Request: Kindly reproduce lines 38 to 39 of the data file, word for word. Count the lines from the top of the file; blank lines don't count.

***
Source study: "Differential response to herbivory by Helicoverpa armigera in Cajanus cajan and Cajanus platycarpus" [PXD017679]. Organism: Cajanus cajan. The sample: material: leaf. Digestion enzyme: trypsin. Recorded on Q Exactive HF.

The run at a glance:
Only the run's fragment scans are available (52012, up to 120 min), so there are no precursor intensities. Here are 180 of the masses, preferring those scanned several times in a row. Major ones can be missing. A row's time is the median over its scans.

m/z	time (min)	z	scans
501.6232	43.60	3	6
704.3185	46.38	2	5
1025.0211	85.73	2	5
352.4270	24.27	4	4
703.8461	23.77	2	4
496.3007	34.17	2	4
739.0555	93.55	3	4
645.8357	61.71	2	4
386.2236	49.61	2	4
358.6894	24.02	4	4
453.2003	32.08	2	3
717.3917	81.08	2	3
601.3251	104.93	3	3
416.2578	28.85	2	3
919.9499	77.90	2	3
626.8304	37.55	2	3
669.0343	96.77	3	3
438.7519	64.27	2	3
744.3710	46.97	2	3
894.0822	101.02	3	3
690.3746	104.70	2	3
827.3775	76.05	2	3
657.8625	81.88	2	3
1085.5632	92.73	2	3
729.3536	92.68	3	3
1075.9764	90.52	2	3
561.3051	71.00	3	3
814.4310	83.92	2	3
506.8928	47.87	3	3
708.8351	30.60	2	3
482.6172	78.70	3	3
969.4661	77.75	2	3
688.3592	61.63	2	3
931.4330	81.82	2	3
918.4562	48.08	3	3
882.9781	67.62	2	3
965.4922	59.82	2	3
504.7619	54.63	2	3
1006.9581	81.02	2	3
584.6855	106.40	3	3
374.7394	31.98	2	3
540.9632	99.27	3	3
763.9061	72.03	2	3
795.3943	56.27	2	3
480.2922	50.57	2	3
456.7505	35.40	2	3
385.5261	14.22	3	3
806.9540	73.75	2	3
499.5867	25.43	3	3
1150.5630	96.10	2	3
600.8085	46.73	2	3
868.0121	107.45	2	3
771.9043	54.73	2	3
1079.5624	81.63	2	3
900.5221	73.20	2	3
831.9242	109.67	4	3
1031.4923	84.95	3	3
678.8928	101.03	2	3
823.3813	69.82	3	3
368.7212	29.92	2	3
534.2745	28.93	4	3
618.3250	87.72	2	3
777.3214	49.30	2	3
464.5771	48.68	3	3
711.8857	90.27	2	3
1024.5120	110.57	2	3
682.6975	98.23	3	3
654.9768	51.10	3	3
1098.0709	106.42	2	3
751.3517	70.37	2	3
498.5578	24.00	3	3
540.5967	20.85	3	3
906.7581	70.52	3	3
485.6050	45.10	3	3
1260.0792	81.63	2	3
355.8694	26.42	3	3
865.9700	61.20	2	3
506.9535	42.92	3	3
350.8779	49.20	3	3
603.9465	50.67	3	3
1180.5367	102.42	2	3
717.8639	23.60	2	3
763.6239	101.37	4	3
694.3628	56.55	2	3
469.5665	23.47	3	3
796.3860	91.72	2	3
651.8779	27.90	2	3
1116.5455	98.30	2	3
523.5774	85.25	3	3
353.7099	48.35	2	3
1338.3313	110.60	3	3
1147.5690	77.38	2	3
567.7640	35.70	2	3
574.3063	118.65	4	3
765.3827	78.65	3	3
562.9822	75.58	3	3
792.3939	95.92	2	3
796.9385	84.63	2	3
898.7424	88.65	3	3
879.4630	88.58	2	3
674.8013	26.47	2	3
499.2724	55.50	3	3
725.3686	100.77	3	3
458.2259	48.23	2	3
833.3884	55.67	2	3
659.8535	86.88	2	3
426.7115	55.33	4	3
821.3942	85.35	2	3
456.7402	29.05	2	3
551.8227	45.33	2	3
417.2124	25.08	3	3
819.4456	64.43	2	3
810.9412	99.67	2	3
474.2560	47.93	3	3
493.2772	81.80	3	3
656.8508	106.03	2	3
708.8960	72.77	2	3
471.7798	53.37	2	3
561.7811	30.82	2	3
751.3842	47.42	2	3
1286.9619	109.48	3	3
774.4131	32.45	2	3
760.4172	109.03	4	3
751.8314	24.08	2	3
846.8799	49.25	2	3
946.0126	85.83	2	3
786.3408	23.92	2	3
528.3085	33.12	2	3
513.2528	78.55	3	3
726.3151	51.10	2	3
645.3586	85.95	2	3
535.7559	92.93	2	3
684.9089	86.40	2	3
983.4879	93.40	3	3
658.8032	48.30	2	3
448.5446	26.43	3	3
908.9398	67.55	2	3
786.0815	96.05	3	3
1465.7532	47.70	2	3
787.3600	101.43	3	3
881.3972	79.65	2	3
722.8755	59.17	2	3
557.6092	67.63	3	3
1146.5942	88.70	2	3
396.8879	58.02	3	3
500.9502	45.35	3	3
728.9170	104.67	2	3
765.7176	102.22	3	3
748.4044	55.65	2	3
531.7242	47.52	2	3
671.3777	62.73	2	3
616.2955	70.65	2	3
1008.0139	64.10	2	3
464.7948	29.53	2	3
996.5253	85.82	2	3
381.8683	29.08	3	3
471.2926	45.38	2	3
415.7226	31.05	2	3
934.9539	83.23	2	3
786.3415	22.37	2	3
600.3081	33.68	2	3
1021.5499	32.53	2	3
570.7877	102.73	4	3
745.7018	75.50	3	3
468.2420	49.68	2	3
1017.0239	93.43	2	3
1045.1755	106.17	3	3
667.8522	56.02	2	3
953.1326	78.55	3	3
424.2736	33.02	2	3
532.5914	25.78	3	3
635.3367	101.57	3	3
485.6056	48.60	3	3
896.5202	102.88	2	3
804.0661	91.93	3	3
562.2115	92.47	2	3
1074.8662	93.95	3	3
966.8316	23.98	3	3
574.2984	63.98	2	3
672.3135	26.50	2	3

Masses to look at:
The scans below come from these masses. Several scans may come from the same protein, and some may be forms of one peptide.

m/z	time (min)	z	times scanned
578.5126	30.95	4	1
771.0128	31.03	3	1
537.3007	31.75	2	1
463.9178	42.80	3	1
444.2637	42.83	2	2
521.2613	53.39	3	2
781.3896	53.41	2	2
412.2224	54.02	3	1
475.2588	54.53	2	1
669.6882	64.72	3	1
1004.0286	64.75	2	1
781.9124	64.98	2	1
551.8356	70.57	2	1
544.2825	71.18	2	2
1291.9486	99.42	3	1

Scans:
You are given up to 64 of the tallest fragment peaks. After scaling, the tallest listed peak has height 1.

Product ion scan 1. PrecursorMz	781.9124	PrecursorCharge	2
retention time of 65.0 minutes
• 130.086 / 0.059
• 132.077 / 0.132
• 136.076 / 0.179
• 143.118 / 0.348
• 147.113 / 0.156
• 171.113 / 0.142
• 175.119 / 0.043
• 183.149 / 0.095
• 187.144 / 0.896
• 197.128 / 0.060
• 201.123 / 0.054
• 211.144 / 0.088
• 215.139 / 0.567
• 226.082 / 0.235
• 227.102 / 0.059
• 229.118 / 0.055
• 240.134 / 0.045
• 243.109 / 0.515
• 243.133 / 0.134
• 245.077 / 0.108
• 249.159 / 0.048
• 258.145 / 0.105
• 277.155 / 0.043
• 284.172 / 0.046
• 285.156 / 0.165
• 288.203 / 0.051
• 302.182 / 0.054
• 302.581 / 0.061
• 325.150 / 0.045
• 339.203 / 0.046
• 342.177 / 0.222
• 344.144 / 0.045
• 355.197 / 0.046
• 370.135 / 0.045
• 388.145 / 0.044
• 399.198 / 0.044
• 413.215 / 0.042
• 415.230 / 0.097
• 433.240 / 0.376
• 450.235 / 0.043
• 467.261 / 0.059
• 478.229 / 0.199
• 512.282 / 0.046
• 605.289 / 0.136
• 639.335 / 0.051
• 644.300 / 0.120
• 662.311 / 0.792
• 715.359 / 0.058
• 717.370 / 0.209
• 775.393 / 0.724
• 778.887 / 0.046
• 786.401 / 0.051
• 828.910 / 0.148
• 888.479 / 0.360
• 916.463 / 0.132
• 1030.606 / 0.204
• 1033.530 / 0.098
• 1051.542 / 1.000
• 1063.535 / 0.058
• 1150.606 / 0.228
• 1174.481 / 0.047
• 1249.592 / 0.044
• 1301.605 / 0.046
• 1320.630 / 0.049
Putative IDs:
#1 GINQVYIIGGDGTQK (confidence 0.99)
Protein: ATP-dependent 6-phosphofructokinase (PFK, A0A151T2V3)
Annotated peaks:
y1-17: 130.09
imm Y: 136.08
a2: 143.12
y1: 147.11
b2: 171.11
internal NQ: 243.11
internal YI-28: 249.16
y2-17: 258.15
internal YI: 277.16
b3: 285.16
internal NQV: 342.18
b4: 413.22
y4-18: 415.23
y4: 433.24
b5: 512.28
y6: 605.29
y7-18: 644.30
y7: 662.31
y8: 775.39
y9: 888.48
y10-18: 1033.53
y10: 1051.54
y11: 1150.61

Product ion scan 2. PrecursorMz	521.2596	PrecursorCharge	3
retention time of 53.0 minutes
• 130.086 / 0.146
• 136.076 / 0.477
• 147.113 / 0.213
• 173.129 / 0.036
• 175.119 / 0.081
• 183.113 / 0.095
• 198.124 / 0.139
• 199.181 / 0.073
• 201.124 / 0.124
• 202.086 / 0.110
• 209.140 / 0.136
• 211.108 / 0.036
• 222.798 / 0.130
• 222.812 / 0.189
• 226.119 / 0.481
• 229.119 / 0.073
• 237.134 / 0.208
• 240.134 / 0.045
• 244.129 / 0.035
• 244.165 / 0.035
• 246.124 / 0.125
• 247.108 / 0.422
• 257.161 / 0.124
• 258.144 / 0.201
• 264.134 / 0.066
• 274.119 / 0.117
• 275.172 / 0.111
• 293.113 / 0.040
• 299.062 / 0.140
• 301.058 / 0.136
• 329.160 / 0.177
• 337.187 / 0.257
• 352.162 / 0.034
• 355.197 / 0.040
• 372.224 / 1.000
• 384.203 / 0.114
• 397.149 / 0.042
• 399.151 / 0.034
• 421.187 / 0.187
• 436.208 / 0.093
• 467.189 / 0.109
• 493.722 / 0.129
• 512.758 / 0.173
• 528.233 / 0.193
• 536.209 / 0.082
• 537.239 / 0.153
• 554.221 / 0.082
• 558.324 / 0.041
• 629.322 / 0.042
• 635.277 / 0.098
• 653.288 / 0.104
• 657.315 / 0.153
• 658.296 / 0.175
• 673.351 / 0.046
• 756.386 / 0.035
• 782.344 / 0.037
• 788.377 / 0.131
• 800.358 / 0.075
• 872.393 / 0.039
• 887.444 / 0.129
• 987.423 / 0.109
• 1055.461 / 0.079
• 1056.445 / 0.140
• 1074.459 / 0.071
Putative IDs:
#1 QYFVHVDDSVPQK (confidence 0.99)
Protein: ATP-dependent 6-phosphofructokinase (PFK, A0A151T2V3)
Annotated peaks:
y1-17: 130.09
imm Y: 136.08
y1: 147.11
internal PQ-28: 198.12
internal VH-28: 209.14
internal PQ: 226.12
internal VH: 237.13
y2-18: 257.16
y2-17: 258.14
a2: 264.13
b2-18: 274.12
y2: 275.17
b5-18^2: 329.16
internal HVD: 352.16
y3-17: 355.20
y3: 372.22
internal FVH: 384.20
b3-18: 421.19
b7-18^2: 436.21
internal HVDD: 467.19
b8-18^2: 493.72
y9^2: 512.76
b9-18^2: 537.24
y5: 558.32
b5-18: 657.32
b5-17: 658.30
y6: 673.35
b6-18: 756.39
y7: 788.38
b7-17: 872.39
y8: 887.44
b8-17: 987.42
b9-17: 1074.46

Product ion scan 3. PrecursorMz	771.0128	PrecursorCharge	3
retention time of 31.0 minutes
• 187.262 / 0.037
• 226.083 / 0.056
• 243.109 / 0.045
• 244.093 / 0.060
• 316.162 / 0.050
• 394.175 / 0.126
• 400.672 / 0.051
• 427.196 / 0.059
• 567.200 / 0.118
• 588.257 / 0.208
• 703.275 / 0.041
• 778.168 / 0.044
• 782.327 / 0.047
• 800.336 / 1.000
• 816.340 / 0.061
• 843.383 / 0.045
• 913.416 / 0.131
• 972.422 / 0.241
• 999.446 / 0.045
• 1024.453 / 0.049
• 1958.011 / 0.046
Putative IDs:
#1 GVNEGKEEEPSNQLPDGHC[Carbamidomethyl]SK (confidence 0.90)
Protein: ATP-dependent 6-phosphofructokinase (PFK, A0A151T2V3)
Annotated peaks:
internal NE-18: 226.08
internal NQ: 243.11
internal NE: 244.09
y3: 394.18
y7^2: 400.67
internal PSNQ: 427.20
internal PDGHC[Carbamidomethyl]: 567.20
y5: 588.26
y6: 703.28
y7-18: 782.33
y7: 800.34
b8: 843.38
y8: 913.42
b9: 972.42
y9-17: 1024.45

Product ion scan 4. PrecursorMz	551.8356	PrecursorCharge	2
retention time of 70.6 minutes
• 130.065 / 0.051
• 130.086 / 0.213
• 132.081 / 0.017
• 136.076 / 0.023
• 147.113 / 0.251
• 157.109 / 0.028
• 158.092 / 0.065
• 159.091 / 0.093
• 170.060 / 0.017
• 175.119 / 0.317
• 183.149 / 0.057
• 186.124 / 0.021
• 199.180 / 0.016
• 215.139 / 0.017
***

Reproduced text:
931.4330	81.82	2	3
918.4562	48.08	3	3